Wolfenstein 3D - PC

This is a toughy to pinpoint, but we had to start somewhere, so we chose the very first, first person shooter on the PC: id software's Wolfenstein 3D.

Wolfenstein 3D introduced proud PC owners to the world of 3D gaming. But we're not here to discuss the origins of todays FPS games, which really aren't that far removed from Wolfenstein. We're here to discuss cheats.

The most popular cheat borne from within the FPS genre is of course, God Mode - which when typed in via the console command allows the player to become invincible. God mode doesn't really have it's origins in Wolfenstein 3D though and so things get a little shaky.

God Mode first appeared in a game called Moria, which was a very old PC game based on The Lord of the Rings Trilogy. The codes for Moria consisted of a Wizard Mode and God Mode (both of which you had to find the correct passwords to enter while playing the game). God Mode allowed you to be incredibly powerful so you could go on to defeat the Balrog at the bottom of the Moria Maze.

I have no historical documentation that suggests Wolfenstein's invincibility mode was called "God Mode". The cheat for invincibility isn't "God" or "Godmode", so it might not be completely accurate to suggest this mode was called God Mode in the early 90's when Wolfenstein 3D was released.

In December of 1994, The Rise of the Triad was released by Apogee using an enhanced version of the Wolfenstein engine. The game is credited with having an authentic God Mode as well as a Dog Mode which would make the player smaller and less powerful. However the God Mode in Rise of the Triad was more literal than figurative. Players would be changed into a God within the game, growing to 10 feet tall and possessing the power to shoot firebolts out of their hands. It's necessary to point out that God Mode only allowed temporary invincibility and if a player wanted lasting health, they were required to enter another code.

The term God Mode for invincibility became synonymous with FPS in the mid 90's, but it wasn't until id Software released Quake that the term "GOD" was actually used as a cheat code to turn on infinite health. We do know that the term for the ability to become completely invincible within a FPS was already recognized in pop culture as God Mode before Quake arrived, so we thought we'd just give it up to Wolfenstein 3D who paved the way for every FPS everafter.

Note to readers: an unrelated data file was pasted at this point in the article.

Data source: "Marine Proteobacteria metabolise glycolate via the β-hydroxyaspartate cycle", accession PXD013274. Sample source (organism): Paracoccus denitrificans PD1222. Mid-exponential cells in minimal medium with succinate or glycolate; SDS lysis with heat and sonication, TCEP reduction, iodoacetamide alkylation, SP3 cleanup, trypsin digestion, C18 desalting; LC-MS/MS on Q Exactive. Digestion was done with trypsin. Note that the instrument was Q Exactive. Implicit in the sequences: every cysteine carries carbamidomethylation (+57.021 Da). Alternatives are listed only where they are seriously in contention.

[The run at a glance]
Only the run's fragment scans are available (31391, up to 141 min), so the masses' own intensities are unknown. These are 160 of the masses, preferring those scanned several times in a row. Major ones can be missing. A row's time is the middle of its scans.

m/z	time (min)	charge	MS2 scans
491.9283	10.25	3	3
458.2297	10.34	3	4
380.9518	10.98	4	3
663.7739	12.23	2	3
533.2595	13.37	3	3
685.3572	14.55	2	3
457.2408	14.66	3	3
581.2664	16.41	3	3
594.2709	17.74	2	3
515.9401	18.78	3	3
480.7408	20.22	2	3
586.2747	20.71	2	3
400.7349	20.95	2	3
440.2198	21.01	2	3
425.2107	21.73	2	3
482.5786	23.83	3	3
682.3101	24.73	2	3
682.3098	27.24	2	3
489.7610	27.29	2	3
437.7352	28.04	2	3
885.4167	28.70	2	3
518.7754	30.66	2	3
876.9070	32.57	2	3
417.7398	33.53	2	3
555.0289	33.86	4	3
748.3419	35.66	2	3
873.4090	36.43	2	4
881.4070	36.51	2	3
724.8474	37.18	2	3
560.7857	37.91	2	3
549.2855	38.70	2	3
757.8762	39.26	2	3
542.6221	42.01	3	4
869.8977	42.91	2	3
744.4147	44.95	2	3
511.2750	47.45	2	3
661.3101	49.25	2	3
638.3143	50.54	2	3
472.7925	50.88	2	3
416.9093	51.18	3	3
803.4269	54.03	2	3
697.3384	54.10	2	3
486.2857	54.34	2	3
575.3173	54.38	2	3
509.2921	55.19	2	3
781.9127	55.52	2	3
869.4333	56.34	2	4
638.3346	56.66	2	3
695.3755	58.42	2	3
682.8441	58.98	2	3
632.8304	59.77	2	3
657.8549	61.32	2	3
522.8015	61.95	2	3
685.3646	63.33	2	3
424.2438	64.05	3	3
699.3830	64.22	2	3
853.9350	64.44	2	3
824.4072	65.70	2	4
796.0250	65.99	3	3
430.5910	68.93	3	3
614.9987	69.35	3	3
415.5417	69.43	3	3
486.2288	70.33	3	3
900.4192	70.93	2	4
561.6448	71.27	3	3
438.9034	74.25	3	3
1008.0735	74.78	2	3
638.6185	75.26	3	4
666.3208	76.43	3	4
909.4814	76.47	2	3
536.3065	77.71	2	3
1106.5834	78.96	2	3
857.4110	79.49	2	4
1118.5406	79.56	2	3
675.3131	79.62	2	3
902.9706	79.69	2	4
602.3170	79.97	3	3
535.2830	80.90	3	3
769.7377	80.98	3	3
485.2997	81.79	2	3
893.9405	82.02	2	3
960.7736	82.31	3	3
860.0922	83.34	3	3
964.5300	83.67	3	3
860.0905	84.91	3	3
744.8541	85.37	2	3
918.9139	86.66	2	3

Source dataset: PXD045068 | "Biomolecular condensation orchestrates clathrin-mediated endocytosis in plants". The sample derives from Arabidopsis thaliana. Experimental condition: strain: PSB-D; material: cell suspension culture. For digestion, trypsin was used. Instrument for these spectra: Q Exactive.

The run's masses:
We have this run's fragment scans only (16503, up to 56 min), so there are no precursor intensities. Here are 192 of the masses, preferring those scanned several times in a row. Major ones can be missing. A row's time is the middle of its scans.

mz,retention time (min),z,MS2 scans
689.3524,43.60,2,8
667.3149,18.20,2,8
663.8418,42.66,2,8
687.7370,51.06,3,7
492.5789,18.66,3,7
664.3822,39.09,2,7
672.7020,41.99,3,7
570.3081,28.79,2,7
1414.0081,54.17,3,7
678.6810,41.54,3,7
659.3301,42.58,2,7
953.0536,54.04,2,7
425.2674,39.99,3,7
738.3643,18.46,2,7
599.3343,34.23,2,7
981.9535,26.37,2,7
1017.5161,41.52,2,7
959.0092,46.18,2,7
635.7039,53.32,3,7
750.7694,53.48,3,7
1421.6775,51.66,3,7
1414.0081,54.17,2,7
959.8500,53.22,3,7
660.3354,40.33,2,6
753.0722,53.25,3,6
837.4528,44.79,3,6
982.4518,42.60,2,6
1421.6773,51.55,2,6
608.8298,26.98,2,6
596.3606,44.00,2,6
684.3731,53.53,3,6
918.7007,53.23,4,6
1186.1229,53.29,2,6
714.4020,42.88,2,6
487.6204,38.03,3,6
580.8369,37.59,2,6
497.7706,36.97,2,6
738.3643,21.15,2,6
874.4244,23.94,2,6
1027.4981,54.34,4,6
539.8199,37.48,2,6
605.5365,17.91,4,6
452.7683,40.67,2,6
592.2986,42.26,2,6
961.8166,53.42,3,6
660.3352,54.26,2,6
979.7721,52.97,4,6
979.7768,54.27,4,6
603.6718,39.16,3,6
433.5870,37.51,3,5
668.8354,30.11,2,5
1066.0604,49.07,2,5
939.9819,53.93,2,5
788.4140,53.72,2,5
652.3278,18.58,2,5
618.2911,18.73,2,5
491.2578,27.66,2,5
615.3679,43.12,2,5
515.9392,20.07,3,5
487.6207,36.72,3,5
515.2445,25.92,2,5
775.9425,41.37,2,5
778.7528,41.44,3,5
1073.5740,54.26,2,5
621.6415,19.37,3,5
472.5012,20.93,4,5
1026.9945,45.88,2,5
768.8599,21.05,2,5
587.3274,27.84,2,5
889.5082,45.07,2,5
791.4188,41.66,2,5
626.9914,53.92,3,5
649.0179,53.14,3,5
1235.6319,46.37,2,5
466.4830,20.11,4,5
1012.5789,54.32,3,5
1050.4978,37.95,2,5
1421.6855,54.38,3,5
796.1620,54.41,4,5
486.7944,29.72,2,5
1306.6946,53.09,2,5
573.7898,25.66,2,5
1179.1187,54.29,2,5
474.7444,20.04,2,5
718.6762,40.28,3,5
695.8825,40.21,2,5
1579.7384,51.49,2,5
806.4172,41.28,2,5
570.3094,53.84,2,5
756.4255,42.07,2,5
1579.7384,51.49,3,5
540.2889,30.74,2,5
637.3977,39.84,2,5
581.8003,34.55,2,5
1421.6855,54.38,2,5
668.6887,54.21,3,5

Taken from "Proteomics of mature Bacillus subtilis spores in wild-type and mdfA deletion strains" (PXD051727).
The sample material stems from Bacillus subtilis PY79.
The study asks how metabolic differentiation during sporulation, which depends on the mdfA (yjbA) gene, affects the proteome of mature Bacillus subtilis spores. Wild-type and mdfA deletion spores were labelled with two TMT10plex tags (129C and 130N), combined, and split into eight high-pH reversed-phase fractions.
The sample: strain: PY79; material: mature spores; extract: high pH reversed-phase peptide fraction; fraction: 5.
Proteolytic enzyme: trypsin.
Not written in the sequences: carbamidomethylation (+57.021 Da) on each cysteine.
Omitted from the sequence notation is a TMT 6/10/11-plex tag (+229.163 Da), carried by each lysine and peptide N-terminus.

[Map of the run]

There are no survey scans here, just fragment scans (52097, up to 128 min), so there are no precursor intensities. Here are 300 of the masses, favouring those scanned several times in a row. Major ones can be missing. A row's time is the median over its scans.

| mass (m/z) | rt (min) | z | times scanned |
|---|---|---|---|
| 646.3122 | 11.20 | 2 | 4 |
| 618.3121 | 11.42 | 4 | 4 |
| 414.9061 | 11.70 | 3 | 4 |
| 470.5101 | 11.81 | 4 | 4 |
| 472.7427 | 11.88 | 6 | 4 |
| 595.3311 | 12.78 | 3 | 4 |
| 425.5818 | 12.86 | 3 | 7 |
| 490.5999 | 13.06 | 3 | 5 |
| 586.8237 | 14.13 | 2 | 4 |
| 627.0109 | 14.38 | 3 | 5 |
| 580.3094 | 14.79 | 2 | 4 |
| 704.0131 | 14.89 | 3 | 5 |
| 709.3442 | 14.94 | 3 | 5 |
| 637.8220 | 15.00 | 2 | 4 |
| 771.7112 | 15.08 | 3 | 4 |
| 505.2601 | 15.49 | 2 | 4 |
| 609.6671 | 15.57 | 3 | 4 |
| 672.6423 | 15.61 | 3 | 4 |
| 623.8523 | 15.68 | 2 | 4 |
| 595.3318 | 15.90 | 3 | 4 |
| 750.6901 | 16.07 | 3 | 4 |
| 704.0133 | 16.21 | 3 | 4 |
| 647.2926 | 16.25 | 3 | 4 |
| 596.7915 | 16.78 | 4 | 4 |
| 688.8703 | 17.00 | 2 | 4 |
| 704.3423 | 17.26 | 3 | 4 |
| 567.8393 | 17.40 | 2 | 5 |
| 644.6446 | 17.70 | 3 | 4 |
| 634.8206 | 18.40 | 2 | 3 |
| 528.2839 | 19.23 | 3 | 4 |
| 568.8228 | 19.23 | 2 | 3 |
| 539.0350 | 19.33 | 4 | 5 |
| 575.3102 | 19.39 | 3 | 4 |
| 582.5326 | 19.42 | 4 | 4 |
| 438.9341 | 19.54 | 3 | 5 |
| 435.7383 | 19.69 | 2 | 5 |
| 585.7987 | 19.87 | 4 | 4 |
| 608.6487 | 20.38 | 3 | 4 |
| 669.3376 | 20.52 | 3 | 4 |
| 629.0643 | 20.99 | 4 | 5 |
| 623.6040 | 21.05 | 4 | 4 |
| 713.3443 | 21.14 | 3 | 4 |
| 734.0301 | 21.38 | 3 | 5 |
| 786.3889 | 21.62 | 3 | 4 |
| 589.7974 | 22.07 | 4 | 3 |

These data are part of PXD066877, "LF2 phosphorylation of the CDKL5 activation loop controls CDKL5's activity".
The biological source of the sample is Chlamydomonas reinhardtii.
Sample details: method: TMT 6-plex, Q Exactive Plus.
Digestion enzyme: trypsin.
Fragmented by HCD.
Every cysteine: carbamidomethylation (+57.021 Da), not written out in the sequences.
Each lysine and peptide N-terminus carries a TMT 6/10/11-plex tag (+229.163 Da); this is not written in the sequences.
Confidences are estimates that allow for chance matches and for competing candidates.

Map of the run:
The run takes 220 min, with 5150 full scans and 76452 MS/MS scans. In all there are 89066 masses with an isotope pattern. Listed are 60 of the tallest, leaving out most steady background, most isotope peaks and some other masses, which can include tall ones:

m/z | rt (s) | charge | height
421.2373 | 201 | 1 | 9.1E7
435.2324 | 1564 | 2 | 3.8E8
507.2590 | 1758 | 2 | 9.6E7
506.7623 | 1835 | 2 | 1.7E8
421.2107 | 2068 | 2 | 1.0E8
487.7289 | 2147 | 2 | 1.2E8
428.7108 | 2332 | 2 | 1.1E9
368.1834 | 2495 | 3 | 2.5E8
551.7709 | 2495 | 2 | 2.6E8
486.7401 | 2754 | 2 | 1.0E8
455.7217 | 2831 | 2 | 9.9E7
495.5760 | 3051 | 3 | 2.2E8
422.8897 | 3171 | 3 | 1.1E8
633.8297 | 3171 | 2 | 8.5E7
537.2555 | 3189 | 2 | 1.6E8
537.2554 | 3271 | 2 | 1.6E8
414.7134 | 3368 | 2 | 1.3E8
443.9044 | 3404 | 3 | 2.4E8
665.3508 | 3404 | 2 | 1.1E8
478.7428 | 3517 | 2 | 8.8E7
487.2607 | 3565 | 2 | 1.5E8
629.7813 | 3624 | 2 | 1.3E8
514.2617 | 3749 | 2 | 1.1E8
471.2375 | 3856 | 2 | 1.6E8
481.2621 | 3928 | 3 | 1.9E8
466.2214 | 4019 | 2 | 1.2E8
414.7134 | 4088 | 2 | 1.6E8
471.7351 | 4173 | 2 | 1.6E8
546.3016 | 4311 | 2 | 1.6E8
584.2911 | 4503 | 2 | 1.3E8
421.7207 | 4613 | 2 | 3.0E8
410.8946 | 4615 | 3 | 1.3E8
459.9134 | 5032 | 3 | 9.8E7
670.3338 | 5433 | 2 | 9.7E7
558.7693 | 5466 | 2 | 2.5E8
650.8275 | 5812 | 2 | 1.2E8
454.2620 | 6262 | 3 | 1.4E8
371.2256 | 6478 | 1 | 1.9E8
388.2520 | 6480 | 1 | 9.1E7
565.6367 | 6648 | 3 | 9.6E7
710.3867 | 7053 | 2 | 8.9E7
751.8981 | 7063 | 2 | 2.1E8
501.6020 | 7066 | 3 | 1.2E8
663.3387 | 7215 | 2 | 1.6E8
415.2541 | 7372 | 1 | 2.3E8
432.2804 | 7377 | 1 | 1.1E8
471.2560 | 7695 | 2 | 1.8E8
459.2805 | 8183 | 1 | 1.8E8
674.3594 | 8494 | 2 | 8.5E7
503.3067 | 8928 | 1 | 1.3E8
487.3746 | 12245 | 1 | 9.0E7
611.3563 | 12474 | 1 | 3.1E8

What would lazy gamers do without God Mode? We aren't sure, but we do know that FPS fanatics do love their cheats - when someone isn't using them to kick their ass online of course.


The Konami Code - NES

Up, Up, Down, Down, Left, Right, Left, Right, B, A (Start)

If that sequence of events brings back memories, consider yourself a lifer. A gamer's gamer. Some people call this the Konami Command or the Contra Code, but most of us know it as the Konami Code. If you guessed that Konami had something to do with it, you're smarter than I would have guessed.

Although its mostly associated with the Contra game on the NES, the code originally appeared in a 1986 port of Konami's arcade game Gradius also for the NES. The code was specifically designed for NES controller - hence the directional inputs and button commands. When Contra was released it was discovered that, indeed, the Konami code worked - instantly rewarding players with 30 lives. Since Contra was a difficult game for many players, the code became ingrained in the minds of NES owners who had to enter it over and over again just to beat the game.

Over the years, Konami recycled the code into their games - mostly as a nod or injoke to the players who know about the infamous command. Other developers also began to implement the code into their games as well. The code can be found in countless games over the last two decades and as a cheater, you would be well advised to test that code first when hunting for cool extras. You just never know....

The Konami Code has become a fixture of pop gaming culture but remains obviously unknown outside of the hobby, although various merchandising efforts such as hats and t-shirts with the code emblazoned on various items threatens to open the secret up to a much wider audience.